Red Plating??

I have a CLASS A KT88 amp that has an autobias circuit.  The company rep recommended SED 6550C Winged C tubes.  I purchased a quad of them.  They bias OK and they sound wonderful but I just noticed that they red plate a bit. If I can figure out how to do it I will attach a picture.

The red plating is just in the inner corner of one of the plates on all 4 tubes.  It looks as though I am looking at the filament through a translucent plate but I know that its red plating.

Can I operate like this safely?  The bias does hold steady and does not fluctuate. The red plating does not change.  As a Class A amp this status should hold steady.  Of course, it does run hot. If all that it hurts is tube life, thats OK.  These are my best sounding tubes without a doubt.

@georgehifi  When you go from an autobias to adjustable (by definition both are considered 'fixed bias' as the bias is 'fixed' by the voltage on the grid), regardless of how the amplifier is biased, the output power is unchanged (the distortion created is another matter entirely). The bias by itself does not affect the power- it simply sets how much quiescent current is flowing through the tube.

To increase amplifier power the B+ would also have to be increased. Then of course the amplifier could not be biased for class A operation, because the dissipation of the power tubes would be exceeded. With any power tube when you look at the specs, there is a maximum plate current and maximum plate voltage that are shown. These two maximums should not occur at the same time.

Performing modifications on a new amplifier is likely to void its warranty. Its one thing to ask for support of a warranted product, its entirely another to ask for it when the product has been modified by unauthorized personnel. You might want to take this under advisement; I hope you now see that you've offered bad advice. In this case the best course is simply contact the manufacturer to see if the amp needs service or not.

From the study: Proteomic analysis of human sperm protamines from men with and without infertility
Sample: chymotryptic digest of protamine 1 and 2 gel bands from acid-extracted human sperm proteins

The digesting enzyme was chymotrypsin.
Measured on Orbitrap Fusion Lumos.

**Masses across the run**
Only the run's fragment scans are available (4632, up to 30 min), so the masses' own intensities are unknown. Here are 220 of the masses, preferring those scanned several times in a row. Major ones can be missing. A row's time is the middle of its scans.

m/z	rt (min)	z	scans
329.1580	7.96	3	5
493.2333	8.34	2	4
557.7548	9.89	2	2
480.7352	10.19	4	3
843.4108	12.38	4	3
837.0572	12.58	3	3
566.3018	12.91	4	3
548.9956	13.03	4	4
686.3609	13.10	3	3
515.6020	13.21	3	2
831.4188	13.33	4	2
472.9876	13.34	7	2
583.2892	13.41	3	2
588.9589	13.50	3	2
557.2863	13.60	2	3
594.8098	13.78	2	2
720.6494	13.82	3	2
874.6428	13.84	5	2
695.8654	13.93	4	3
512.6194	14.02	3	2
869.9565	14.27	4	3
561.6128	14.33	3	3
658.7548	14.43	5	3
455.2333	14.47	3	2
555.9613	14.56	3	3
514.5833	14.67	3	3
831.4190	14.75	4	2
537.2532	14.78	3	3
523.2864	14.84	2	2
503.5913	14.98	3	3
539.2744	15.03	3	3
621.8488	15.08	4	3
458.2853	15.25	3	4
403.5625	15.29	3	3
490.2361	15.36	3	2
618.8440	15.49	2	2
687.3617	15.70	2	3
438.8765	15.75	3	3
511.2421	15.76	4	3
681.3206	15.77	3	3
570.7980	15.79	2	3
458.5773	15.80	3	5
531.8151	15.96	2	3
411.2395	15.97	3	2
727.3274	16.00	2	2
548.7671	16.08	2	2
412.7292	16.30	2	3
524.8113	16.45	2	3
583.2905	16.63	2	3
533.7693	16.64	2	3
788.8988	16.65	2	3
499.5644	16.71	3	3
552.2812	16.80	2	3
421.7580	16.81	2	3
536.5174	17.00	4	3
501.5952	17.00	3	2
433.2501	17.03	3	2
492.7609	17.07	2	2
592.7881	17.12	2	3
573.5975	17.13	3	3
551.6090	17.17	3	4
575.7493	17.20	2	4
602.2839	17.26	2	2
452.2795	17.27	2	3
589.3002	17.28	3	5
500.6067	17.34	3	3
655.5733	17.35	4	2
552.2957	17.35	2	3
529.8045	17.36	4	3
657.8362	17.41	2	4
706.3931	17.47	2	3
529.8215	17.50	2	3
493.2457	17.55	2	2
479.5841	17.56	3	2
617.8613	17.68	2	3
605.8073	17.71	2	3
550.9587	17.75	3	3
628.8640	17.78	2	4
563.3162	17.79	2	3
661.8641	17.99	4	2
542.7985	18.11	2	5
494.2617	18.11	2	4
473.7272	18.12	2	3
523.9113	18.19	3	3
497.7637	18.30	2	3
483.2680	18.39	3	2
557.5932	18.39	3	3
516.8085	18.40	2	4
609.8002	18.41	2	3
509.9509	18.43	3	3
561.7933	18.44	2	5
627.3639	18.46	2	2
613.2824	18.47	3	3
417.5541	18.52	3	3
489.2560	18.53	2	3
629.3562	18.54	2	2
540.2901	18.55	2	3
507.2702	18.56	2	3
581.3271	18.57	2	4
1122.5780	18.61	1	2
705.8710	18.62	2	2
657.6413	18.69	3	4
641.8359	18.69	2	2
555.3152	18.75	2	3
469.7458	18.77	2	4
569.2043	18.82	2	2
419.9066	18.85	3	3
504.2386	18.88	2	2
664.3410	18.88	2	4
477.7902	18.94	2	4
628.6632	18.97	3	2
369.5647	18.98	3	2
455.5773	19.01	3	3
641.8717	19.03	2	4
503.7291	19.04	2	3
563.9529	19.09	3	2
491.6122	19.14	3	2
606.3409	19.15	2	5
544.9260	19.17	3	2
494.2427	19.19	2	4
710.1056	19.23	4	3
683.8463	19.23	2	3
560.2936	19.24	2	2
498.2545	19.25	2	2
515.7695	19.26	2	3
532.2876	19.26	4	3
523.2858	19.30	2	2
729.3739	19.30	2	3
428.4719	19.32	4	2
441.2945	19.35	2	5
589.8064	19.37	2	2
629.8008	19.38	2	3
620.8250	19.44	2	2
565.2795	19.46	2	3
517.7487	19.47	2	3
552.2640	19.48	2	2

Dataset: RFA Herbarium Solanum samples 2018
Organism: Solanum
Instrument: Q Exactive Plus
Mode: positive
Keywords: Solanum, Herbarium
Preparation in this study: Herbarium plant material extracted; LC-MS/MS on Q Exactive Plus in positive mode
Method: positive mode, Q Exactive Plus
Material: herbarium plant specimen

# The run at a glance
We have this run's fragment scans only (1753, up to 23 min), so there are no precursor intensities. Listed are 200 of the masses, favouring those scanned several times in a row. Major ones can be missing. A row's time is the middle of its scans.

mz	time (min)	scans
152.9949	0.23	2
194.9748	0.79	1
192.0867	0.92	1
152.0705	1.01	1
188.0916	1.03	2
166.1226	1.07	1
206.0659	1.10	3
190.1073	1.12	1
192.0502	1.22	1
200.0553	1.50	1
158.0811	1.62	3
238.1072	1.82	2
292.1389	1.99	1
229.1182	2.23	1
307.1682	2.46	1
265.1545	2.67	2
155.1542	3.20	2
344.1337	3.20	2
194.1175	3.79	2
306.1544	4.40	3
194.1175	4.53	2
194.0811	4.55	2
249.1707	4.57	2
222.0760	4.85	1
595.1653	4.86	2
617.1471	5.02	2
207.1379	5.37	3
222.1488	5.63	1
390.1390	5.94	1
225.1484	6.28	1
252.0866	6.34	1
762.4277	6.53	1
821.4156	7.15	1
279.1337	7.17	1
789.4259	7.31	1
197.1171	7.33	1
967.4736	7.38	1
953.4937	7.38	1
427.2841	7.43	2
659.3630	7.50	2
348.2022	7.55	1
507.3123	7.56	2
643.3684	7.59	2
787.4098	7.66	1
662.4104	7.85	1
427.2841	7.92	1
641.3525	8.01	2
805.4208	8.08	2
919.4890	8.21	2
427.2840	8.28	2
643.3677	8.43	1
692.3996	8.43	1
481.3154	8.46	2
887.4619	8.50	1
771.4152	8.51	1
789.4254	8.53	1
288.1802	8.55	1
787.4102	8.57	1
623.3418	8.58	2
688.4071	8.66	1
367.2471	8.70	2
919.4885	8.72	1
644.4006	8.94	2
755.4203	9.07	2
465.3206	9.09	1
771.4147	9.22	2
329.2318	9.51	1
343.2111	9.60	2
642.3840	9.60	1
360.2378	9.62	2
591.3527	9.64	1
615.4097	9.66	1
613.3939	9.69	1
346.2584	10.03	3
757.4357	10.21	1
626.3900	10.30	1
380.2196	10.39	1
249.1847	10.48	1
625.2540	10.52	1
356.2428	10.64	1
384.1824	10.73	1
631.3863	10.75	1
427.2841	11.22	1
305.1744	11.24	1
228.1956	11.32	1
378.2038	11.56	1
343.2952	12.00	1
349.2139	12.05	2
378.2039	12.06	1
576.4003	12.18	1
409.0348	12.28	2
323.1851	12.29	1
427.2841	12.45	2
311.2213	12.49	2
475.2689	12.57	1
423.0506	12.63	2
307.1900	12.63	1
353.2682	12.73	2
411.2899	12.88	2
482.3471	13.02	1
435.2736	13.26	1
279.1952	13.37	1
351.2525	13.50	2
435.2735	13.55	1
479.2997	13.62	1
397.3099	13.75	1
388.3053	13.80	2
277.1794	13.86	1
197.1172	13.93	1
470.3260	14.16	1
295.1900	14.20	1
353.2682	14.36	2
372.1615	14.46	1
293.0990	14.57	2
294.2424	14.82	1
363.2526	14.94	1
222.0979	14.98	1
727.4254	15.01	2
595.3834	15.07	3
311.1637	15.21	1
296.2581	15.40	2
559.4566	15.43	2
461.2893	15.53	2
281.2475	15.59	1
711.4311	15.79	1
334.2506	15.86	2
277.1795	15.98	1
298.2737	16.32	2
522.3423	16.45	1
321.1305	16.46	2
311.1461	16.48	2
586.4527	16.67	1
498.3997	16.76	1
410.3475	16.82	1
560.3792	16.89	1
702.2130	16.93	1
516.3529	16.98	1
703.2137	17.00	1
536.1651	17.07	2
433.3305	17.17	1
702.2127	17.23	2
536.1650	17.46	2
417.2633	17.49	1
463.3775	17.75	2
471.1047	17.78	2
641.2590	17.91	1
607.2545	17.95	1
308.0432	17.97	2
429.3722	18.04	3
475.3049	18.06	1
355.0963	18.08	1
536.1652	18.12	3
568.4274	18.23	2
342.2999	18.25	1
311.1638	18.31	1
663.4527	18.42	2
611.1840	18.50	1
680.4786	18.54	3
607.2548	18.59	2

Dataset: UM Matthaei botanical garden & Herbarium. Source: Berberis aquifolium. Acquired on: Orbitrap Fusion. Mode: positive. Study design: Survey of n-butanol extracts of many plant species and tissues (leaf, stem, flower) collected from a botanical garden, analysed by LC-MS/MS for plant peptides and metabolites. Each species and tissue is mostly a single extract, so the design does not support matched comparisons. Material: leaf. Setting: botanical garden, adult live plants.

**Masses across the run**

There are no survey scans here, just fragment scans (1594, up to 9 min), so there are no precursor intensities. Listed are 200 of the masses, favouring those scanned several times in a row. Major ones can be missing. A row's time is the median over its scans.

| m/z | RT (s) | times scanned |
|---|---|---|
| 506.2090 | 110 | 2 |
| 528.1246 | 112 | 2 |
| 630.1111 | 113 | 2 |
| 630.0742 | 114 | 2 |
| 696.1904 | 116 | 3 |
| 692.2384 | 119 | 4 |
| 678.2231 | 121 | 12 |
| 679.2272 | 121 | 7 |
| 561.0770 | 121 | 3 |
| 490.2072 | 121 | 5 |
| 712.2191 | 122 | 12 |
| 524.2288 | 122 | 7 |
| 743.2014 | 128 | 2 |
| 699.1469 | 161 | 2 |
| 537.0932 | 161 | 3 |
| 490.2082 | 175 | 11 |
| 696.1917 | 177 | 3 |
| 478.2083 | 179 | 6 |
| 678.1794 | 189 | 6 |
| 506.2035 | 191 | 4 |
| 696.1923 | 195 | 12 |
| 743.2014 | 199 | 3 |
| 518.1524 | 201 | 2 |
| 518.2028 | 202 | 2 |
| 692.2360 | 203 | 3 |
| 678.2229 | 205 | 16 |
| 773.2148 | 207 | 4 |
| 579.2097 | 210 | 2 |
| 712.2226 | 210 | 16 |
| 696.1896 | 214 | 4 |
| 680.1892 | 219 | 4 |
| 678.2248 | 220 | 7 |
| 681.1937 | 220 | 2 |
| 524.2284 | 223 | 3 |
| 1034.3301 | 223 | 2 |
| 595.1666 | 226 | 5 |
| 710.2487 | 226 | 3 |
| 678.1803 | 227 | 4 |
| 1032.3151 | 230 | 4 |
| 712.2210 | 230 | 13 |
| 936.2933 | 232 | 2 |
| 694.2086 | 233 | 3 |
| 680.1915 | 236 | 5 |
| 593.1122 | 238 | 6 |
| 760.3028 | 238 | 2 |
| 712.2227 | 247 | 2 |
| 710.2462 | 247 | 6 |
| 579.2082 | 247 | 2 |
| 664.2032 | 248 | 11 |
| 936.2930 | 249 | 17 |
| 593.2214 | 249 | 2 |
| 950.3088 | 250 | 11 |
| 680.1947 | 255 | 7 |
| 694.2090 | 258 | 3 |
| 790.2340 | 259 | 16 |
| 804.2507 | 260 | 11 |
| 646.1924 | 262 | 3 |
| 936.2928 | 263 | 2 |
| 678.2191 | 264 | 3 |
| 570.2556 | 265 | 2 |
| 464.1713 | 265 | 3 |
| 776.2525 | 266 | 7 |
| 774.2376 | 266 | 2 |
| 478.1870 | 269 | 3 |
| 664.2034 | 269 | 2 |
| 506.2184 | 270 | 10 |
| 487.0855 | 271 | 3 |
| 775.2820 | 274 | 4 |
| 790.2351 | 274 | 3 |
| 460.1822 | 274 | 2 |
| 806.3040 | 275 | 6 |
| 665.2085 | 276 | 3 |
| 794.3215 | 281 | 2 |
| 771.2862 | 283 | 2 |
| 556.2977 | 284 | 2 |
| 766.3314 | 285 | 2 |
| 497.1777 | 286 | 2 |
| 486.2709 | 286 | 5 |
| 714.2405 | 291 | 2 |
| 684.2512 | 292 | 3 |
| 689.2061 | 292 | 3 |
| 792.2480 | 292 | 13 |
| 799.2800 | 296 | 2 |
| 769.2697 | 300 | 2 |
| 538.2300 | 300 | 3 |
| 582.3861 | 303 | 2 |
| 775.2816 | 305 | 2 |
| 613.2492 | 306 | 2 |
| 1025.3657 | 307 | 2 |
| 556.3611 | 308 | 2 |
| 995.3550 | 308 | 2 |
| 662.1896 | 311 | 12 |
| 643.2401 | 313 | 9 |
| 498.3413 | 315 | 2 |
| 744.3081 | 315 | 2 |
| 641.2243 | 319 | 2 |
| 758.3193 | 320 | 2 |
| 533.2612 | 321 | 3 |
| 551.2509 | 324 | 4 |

Given the ambient light level, it is a fair bit more red-plating than a little.

IF you are competent to operate inside a tube amplifier, check rated voltage, B+ and the cathode resistors. !!!__ ALWAYS KEEP ONE HAND IN YOUR POCKET __!!!

Many US HiFi products are still rated for 115v. That's OK in Los Angeles where 118v is a very good day. In Oregon 118v is a brownout where 122v+ is typical. A bucking transformer solved Oregon overvoltage  ieLogical BuckTrans

B+ could be too high due to a mains transformer mis-wiring [in the US, 115v instead of 120v power transformer input tap].

Cathode resistors could be the wrong value. [I received a pair of monoblocks and one amp had 20k & 30k plate resistors swapped]

I just checked my circuit voltage and found it to be 124 Volts.  The amplifier indicates its designed for 115V, 

Could I build a transformer to reduce the voltage??  I have built a number of electronic devices and probably have the required equipment.

chinook9 OP

Yes you have 10v higher mains, you must be nearer the big pole/sidewalk mount transformers that have many taps and boost or lower the voltage on your mains line. The nearer you are to them the higher the mains voltage, the further away the lower the mains voltage gets.
You could complain to get it bought down, but they’ll just say the houses at the end will then be too low (100v). I got it bought down from 250v to 230v for Australia because I also service medical equipment and used that as a bargaining tool, the real point was, way back I was going though many incandescent light globes, they’d last sometimes not more than a month.

As for a different mains transformer, that’s for a specialist to do.

As I said before get it changed to a self adjustable bias much cheaper, that way you set yours bias 10% lower and will stop the plates glowing red, and you’ll get more power from the amp also compared to auto biasing.
Hope also your power supply capacitors have a bit of max volt head room for this extra mains voltage you have as they will be be up 10% also.

Cheers George
A bucking transformer is one day project. Built as I did, it covers from <115 to 126 volts
Changing bias will INCREASE B+ as current will drop.

A variac is a simple solution, but one I don’t recommend.